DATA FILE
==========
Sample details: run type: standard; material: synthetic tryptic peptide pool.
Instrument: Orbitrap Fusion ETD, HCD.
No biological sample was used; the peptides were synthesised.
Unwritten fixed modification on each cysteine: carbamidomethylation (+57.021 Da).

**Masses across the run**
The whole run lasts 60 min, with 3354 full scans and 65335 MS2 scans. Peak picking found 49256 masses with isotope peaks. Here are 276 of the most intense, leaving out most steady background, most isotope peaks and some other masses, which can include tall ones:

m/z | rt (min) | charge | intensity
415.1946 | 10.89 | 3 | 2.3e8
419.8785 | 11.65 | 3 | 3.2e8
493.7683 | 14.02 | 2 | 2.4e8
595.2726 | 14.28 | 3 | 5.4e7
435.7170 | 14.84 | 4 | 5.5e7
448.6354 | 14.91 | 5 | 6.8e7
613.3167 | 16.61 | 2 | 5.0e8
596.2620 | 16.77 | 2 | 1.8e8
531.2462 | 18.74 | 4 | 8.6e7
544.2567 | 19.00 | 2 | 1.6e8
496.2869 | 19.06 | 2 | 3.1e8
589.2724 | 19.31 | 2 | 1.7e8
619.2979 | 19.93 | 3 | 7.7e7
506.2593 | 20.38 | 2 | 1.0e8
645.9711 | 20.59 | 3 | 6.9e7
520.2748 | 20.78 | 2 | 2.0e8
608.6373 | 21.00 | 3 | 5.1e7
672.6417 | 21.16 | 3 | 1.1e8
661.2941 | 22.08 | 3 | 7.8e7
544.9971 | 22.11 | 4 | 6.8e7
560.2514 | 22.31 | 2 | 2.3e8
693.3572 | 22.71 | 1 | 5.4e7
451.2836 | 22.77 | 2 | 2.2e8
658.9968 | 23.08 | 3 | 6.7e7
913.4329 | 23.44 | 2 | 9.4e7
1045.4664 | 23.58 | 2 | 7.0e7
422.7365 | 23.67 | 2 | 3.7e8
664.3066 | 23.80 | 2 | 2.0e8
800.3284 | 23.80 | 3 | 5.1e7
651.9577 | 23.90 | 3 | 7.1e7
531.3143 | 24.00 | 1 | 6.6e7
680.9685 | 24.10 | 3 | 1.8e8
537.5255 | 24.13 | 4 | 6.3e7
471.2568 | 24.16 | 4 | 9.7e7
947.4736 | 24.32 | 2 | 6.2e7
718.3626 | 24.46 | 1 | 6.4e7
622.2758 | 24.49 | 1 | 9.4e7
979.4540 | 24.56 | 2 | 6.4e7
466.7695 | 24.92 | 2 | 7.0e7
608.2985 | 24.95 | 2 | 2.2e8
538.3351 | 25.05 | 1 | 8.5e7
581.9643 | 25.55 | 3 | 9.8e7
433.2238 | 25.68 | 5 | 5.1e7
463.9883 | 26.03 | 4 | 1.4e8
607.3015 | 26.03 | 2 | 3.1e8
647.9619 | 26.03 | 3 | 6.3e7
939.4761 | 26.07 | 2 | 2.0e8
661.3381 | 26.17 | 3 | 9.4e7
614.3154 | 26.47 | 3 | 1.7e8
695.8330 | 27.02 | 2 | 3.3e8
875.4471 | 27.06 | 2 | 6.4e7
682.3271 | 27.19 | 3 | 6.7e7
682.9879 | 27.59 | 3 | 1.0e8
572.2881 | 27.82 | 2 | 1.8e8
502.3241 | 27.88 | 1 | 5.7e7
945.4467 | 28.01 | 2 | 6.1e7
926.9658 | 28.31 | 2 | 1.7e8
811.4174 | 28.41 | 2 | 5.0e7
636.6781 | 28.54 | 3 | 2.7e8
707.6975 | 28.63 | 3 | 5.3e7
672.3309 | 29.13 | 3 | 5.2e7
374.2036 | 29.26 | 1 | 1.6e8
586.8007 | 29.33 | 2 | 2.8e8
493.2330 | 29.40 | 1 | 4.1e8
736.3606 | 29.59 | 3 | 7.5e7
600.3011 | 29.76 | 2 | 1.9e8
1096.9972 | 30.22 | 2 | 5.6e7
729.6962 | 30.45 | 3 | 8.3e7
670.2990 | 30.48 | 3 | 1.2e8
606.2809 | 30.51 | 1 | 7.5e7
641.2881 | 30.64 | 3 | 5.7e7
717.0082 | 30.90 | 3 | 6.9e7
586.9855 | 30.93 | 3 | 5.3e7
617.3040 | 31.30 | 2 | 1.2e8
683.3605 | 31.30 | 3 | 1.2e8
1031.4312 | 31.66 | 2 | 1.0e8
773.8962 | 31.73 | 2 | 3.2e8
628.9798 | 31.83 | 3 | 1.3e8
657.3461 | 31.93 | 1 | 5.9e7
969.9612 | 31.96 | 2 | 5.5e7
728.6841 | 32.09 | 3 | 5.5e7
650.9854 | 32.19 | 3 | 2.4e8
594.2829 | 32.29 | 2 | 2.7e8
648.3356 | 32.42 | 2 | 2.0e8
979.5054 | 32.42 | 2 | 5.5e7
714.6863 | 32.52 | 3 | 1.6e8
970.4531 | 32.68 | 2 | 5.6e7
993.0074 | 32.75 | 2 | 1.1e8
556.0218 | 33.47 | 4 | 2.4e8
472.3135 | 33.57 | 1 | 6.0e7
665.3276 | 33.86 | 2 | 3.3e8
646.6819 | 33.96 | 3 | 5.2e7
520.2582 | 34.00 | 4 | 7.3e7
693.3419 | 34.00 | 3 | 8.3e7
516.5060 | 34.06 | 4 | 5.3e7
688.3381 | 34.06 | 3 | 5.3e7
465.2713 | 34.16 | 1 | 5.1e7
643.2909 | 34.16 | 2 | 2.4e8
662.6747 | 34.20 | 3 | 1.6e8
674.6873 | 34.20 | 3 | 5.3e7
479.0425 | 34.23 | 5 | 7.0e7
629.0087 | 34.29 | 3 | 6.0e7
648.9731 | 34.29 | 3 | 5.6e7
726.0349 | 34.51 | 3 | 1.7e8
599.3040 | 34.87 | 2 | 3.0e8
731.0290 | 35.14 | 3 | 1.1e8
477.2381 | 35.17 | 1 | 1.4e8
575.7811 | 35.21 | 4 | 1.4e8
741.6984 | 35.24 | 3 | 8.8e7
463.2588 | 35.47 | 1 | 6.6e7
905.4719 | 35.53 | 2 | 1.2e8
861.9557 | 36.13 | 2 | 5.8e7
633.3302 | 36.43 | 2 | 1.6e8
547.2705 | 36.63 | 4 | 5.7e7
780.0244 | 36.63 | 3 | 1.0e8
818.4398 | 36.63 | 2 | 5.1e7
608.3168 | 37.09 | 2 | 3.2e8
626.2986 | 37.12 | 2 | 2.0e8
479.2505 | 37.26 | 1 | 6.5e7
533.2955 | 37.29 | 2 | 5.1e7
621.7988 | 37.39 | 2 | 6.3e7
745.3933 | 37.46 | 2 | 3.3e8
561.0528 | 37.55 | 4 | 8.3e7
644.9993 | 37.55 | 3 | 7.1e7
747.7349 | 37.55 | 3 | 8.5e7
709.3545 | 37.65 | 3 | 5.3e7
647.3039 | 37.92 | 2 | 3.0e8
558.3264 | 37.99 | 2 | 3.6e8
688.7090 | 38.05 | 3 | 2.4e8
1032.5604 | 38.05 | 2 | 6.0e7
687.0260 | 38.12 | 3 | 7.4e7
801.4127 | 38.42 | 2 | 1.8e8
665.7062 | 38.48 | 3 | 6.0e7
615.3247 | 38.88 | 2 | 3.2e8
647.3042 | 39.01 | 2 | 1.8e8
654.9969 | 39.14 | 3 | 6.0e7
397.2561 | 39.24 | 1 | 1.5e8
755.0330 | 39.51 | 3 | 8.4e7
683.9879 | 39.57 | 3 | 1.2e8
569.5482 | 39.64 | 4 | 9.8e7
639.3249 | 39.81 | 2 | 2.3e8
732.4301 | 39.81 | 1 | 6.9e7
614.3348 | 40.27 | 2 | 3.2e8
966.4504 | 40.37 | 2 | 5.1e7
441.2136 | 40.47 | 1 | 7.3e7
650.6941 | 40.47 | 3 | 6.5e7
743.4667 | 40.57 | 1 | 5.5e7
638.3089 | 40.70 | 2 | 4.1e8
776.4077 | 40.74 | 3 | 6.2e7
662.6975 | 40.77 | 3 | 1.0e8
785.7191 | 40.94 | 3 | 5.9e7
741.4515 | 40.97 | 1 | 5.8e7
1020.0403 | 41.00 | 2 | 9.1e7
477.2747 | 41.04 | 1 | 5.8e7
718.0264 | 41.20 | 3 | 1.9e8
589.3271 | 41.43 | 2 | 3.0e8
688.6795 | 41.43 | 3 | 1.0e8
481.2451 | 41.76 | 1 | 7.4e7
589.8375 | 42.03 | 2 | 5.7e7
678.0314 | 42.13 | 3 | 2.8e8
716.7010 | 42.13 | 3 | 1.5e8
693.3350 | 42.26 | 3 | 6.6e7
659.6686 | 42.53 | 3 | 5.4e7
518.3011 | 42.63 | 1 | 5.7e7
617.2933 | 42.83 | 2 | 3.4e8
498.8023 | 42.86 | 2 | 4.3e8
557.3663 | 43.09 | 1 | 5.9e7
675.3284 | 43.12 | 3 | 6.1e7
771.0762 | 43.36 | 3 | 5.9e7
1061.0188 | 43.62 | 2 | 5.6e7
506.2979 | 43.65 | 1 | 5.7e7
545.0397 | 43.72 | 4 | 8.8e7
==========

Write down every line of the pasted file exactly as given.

Sample details: run type: standard; material: synthetic tryptic peptide pool.
Instrument: Orbitrap Fusion ETD, HCD.
No biological sample was used; the peptides were synthesised.
Unwritten fixed modification on each cysteine: carbamidomethylation (+57.021 Da).

**Masses across the run**
The whole run lasts 60 min, with 3354 full scans and 65335 MS2 scans. Peak picking found 49256 masses with isotope peaks. Here are 276 of the most intense, leaving out most steady background, most isotope peaks and some other masses, which can include tall ones:

m/z | rt (min) | charge | intensity
415.1946 | 10.89 | 3 | 2.3e8
419.8785 | 11.65 | 3 | 3.2e8
493.7683 | 14.02 | 2 | 2.4e8
595.2726 | 14.28 | 3 | 5.4e7
435.7170 | 14.84 | 4 | 5.5e7
448.6354 | 14.91 | 5 | 6.8e7
613.3167 | 16.61 | 2 | 5.0e8
596.2620 | 16.77 | 2 | 1.8e8
531.2462 | 18.74 | 4 | 8.6e7
544.2567 | 19.00 | 2 | 1.6e8
496.2869 | 19.06 | 2 | 3.1e8
589.2724 | 19.31 | 2 | 1.7e8
619.2979 | 19.93 | 3 | 7.7e7
506.2593 | 20.38 | 2 | 1.0e8
645.9711 | 20.59 | 3 | 6.9e7
520.2748 | 20.78 | 2 | 2.0e8
608.6373 | 21.00 | 3 | 5.1e7
672.6417 | 21.16 | 3 | 1.1e8
661.2941 | 22.08 | 3 | 7.8e7
544.9971 | 22.11 | 4 | 6.8e7
560.2514 | 22.31 | 2 | 2.3e8
693.3572 | 22.71 | 1 | 5.4e7
451.2836 | 22.77 | 2 | 2.2e8
658.9968 | 23.08 | 3 | 6.7e7
913.4329 | 23.44 | 2 | 9.4e7
1045.4664 | 23.58 | 2 | 7.0e7
422.7365 | 23.67 | 2 | 3.7e8
664.3066 | 23.80 | 2 | 2.0e8
800.3284 | 23.80 | 3 | 5.1e7
651.9577 | 23.90 | 3 | 7.1e7
531.3143 | 24.00 | 1 | 6.6e7
680.9685 | 24.10 | 3 | 1.8e8
537.5255 | 24.13 | 4 | 6.3e7
471.2568 | 24.16 | 4 | 9.7e7
947.4736 | 24.32 | 2 | 6.2e7
718.3626 | 24.46 | 1 | 6.4e7
622.2758 | 24.49 | 1 | 9.4e7
979.4540 | 24.56 | 2 | 6.4e7
466.7695 | 24.92 | 2 | 7.0e7
608.2985 | 24.95 | 2 | 2.2e8
538.3351 | 25.05 | 1 | 8.5e7
581.9643 | 25.55 | 3 | 9.8e7
433.2238 | 25.68 | 5 | 5.1e7
463.9883 | 26.03 | 4 | 1.4e8
607.3015 | 26.03 | 2 | 3.1e8
647.9619 | 26.03 | 3 | 6.3e7
939.4761 | 26.07 | 2 | 2.0e8
661.3381 | 26.17 | 3 | 9.4e7
614.3154 | 26.47 | 3 | 1.7e8
695.8330 | 27.02 | 2 | 3.3e8
875.4471 | 27.06 | 2 | 6.4e7
682.3271 | 27.19 | 3 | 6.7e7
682.9879 | 27.59 | 3 | 1.0e8
572.2881 | 27.82 | 2 | 1.8e8
502.3241 | 27.88 | 1 | 5.7e7
945.4467 | 28.01 | 2 | 6.1e7
926.9658 | 28.31 | 2 | 1.7e8
811.4174 | 28.41 | 2 | 5.0e7
636.6781 | 28.54 | 3 | 2.7e8
707.6975 | 28.63 | 3 | 5.3e7
672.3309 | 29.13 | 3 | 5.2e7
374.2036 | 29.26 | 1 | 1.6e8
586.8007 | 29.33 | 2 | 2.8e8
493.2330 | 29.40 | 1 | 4.1e8
736.3606 | 29.59 | 3 | 7.5e7
600.3011 | 29.76 | 2 | 1.9e8
1096.9972 | 30.22 | 2 | 5.6e7
729.6962 | 30.45 | 3 | 8.3e7
670.2990 | 30.48 | 3 | 1.2e8
606.2809 | 30.51 | 1 | 7.5e7
641.2881 | 30.64 | 3 | 5.7e7
717.0082 | 30.90 | 3 | 6.9e7
586.9855 | 30.93 | 3 | 5.3e7
617.3040 | 31.30 | 2 | 1.2e8
683.3605 | 31.30 | 3 | 1.2e8
1031.4312 | 31.66 | 2 | 1.0e8
773.8962 | 31.73 | 2 | 3.2e8
628.9798 | 31.83 | 3 | 1.3e8
657.3461 | 31.93 | 1 | 5.9e7
969.9612 | 31.96 | 2 | 5.5e7
728.6841 | 32.09 | 3 | 5.5e7
650.9854 | 32.19 | 3 | 2.4e8
594.2829 | 32.29 | 2 | 2.7e8
648.3356 | 32.42 | 2 | 2.0e8
979.5054 | 32.42 | 2 | 5.5e7
714.6863 | 32.52 | 3 | 1.6e8
970.4531 | 32.68 | 2 | 5.6e7
993.0074 | 32.75 | 2 | 1.1e8
556.0218 | 33.47 | 4 | 2.4e8
472.3135 | 33.57 | 1 | 6.0e7
665.3276 | 33.86 | 2 | 3.3e8
646.6819 | 33.96 | 3 | 5.2e7
520.2582 | 34.00 | 4 | 7.3e7
693.3419 | 34.00 | 3 | 8.3e7
516.5060 | 34.06 | 4 | 5.3e7
688.3381 | 34.06 | 3 | 5.3e7
465.2713 | 34.16 | 1 | 5.1e7
643.2909 | 34.16 | 2 | 2.4e8
662.6747 | 34.20 | 3 | 1.6e8
674.6873 | 34.20 | 3 | 5.3e7
479.0425 | 34.23 | 5 | 7.0e7
629.0087 | 34.29 | 3 | 6.0e7
648.9731 | 34.29 | 3 | 5.6e7
726.0349 | 34.51 | 3 | 1.7e8
599.3040 | 34.87 | 2 | 3.0e8
731.0290 | 35.14 | 3 | 1.1e8
477.2381 | 35.17 | 1 | 1.4e8
575.7811 | 35.21 | 4 | 1.4e8
741.6984 | 35.24 | 3 | 8.8e7
463.2588 | 35.47 | 1 | 6.6e7
905.4719 | 35.53 | 2 | 1.2e8
861.9557 | 36.13 | 2 | 5.8e7
633.3302 | 36.43 | 2 | 1.6e8
547.2705 | 36.63 | 4 | 5.7e7
780.0244 | 36.63 | 3 | 1.0e8
818.4398 | 36.63 | 2 | 5.1e7
608.3168 | 37.09 | 2 | 3.2e8
626.2986 | 37.12 | 2 | 2.0e8
479.2505 | 37.26 | 1 | 6.5e7
533.2955 | 37.29 | 2 | 5.1e7
621.7988 | 37.39 | 2 | 6.3e7
745.3933 | 37.46 | 2 | 3.3e8
561.0528 | 37.55 | 4 | 8.3e7
644.9993 | 37.55 | 3 | 7.1e7
747.7349 | 37.55 | 3 | 8.5e7
709.3545 | 37.65 | 3 | 5.3e7
647.3039 | 37.92 | 2 | 3.0e8
558.3264 | 37.99 | 2 | 3.6e8
688.7090 | 38.05 | 3 | 2.4e8
1032.5604 | 38.05 | 2 | 6.0e7
687.0260 | 38.12 | 3 | 7.4e7
801.4127 | 38.42 | 2 | 1.8e8
665.7062 | 38.48 | 3 | 6.0e7
615.3247 | 38.88 | 2 | 3.2e8
647.3042 | 39.01 | 2 | 1.8e8
654.9969 | 39.14 | 3 | 6.0e7
397.2561 | 39.24 | 1 | 1.5e8
755.0330 | 39.51 | 3 | 8.4e7
683.9879 | 39.57 | 3 | 1.2e8
569.5482 | 39.64 | 4 | 9.8e7
639.3249 | 39.81 | 2 | 2.3e8
732.4301 | 39.81 | 1 | 6.9e7
614.3348 | 40.27 | 2 | 3.2e8
966.4504 | 40.37 | 2 | 5.1e7
441.2136 | 40.47 | 1 | 7.3e7
650.6941 | 40.47 | 3 | 6.5e7
743.4667 | 40.57 | 1 | 5.5e7
638.3089 | 40.70 | 2 | 4.1e8
776.4077 | 40.74 | 3 | 6.2e7
662.6975 | 40.77 | 3 | 1.0e8
785.7191 | 40.94 | 3 | 5.9e7
741.4515 | 40.97 | 1 | 5.8e7
1020.0403 | 41.00 | 2 | 9.1e7
477.2747 | 41.04 | 1 | 5.8e7
718.0264 | 41.20 | 3 | 1.9e8
589.3271 | 41.43 | 2 | 3.0e8
688.6795 | 41.43 | 3 | 1.0e8
481.2451 | 41.76 | 1 | 7.4e7
589.8375 | 42.03 | 2 | 5.7e7
678.0314 | 42.13 | 3 | 2.8e8
716.7010 | 42.13 | 3 | 1.5e8
693.3350 | 42.26 | 3 | 6.6e7
659.6686 | 42.53 | 3 | 5.4e7
518.3011 | 42.63 | 1 | 5.7e7
617.2933 | 42.83 | 2 | 3.4e8
498.8023 | 42.86 | 2 | 4.3e8
557.3663 | 43.09 | 1 | 5.9e7
675.3284 | 43.12 | 3 | 6.1e7
771.0762 | 43.36 | 3 | 5.9e7
1061.0188 | 43.62 | 2 | 5.6e7
506.2979 | 43.65 | 1 | 5.7e7
545.0397 | 43.72 | 4 | 8.8e7